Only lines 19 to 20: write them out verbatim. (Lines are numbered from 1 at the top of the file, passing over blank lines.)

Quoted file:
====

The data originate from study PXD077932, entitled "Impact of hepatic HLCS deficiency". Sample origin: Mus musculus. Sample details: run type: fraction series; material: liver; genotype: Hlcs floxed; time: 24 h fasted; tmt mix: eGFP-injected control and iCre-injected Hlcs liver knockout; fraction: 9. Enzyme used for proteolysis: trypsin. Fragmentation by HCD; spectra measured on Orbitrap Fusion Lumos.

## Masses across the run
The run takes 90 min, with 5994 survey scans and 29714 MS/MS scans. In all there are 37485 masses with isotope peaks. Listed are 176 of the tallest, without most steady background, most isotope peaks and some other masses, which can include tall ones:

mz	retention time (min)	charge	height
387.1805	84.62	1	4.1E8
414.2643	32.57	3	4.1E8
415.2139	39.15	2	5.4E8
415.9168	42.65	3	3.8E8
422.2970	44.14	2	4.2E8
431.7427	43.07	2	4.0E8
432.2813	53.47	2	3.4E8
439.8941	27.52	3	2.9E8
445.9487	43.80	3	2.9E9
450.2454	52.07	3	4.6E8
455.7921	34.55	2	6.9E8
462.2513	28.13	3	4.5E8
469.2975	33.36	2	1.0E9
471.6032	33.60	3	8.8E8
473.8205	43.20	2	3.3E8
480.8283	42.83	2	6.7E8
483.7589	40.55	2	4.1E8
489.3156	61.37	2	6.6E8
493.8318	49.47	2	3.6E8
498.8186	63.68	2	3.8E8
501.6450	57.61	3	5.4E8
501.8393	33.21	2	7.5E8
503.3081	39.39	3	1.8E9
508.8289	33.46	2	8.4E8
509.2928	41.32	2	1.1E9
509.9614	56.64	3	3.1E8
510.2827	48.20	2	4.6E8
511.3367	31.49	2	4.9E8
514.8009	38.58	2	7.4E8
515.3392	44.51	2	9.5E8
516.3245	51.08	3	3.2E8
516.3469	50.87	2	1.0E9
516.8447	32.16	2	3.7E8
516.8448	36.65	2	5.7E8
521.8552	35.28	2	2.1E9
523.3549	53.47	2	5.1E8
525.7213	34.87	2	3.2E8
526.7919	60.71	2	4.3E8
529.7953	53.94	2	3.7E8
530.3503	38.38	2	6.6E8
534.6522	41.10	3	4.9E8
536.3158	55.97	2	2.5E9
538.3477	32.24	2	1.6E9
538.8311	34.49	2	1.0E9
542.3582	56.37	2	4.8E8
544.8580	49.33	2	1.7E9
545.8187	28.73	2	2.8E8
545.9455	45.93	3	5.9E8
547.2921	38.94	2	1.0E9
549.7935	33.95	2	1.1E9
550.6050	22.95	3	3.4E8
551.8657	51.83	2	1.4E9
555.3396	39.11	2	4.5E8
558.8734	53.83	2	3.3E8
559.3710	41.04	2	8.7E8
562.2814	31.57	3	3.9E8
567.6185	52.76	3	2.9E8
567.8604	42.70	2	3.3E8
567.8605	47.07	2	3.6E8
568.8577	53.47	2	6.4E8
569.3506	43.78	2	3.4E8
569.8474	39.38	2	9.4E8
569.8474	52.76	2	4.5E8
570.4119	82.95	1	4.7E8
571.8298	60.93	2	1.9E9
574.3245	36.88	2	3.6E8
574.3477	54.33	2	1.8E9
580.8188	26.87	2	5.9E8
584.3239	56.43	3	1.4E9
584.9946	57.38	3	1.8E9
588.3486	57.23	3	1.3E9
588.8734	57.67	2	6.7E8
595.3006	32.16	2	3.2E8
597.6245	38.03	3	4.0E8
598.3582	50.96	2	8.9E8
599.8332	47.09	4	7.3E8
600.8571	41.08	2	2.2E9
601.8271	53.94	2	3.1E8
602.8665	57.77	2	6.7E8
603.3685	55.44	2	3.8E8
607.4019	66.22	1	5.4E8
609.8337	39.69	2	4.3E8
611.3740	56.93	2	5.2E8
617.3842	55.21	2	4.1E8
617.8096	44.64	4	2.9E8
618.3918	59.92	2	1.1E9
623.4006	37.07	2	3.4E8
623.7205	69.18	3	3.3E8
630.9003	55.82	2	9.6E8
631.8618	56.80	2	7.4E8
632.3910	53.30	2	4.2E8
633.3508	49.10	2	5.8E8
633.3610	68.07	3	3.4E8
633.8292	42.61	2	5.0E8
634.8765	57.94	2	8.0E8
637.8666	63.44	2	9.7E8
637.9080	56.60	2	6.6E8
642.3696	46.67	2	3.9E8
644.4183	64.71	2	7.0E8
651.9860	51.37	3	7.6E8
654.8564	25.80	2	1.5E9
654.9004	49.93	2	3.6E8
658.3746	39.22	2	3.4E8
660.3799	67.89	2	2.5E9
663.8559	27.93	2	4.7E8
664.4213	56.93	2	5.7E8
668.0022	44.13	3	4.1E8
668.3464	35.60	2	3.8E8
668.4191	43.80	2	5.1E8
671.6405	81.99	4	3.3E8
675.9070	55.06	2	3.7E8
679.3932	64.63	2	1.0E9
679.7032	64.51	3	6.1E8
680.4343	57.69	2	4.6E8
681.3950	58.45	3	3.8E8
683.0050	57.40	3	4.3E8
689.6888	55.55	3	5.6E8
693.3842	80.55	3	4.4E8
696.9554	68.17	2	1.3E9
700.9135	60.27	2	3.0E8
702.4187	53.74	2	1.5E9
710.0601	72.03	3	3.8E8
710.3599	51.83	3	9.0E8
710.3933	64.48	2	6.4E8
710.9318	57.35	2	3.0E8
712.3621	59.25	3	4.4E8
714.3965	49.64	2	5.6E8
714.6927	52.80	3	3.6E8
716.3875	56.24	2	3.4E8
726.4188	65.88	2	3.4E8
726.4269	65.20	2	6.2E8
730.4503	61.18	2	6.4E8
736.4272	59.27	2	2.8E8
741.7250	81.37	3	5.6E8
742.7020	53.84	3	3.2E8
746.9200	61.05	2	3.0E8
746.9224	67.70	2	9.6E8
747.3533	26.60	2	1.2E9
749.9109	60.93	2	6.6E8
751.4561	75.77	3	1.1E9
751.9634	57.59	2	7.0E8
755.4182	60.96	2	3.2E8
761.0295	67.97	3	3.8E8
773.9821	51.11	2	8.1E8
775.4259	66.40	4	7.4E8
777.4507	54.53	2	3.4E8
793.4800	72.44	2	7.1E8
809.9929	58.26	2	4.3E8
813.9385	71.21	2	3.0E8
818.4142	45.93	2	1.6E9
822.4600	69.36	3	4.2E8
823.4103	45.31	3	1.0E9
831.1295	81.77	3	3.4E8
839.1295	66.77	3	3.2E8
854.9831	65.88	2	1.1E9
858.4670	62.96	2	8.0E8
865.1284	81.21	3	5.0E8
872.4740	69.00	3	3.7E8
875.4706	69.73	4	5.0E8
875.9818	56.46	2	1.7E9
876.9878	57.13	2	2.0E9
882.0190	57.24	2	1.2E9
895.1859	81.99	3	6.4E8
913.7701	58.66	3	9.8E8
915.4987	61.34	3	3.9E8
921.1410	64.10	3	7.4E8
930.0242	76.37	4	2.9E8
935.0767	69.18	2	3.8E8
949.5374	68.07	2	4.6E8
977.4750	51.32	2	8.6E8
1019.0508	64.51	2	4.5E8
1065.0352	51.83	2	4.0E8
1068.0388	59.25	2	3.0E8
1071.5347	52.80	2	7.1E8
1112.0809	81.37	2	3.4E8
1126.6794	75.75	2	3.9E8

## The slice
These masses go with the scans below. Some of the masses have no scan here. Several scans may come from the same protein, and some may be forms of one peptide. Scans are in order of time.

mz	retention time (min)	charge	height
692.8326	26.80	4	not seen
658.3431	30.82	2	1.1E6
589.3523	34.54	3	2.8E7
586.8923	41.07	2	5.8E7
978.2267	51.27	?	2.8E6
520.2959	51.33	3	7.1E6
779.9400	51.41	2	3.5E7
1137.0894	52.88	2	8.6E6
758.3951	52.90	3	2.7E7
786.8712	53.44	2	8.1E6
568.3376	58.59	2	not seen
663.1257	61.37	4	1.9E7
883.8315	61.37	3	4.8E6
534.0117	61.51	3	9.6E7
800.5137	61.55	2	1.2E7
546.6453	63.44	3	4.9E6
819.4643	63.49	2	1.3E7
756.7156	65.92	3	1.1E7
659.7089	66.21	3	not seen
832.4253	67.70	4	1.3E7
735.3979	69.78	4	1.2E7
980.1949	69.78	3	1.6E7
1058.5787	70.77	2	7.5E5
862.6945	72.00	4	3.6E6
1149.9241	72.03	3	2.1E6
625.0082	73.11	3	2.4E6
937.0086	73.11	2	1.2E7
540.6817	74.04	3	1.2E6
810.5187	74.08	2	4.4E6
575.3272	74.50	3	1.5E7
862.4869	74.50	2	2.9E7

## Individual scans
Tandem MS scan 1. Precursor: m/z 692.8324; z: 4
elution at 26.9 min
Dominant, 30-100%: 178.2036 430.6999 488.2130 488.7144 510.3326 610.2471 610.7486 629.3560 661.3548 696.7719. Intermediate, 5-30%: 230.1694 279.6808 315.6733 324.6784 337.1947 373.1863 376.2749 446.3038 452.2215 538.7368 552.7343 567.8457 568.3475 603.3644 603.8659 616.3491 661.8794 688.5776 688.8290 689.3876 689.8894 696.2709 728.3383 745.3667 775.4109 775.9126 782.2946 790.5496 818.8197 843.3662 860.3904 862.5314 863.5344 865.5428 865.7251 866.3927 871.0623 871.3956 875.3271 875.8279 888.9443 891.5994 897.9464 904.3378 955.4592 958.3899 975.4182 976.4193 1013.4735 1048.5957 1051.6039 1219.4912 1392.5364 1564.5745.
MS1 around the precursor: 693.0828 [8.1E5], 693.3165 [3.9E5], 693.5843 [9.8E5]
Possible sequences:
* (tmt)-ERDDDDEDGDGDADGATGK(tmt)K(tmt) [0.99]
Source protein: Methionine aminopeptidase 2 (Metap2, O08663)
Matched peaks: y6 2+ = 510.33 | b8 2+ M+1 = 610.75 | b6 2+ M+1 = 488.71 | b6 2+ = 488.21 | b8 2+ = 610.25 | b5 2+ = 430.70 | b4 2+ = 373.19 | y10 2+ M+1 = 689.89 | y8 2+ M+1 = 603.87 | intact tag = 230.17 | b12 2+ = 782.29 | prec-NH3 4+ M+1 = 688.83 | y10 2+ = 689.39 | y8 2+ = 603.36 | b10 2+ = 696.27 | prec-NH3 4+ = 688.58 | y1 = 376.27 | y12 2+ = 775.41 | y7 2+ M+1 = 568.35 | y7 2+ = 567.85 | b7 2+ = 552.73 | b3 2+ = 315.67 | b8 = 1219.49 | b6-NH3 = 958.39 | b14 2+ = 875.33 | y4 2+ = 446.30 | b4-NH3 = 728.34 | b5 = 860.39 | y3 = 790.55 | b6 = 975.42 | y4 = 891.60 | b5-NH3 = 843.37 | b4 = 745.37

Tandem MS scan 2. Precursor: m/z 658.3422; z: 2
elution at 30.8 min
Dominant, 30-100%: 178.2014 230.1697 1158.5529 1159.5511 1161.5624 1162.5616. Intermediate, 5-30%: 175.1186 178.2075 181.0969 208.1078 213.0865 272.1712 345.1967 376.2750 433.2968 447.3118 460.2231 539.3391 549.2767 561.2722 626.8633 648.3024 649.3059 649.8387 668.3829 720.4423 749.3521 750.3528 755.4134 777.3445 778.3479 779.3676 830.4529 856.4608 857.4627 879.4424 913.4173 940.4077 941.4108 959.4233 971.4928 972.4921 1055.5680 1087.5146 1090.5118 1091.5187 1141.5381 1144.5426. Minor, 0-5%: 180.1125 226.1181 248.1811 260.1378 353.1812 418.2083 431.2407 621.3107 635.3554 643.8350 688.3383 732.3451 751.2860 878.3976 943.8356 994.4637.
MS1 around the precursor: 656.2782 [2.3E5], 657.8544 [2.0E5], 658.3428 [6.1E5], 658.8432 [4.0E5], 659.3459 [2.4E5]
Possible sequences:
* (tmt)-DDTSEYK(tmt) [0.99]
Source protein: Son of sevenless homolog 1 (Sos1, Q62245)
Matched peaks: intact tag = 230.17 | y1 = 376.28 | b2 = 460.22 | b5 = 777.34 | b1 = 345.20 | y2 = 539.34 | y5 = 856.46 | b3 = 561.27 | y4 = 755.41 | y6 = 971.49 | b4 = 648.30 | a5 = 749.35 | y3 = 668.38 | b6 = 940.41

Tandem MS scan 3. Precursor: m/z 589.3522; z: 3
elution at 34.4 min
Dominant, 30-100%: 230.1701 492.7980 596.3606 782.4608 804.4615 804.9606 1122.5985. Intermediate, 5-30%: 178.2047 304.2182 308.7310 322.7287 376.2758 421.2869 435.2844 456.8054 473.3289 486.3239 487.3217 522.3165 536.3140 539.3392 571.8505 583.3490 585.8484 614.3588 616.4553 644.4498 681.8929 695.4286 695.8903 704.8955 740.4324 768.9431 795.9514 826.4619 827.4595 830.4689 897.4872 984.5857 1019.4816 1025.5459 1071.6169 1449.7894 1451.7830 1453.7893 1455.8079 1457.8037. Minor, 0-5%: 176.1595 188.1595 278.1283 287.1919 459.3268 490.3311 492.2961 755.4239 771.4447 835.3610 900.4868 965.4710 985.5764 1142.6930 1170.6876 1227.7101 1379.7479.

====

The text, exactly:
473.8205	43.20	2	3.3E8
480.8283	42.83	2	6.7E8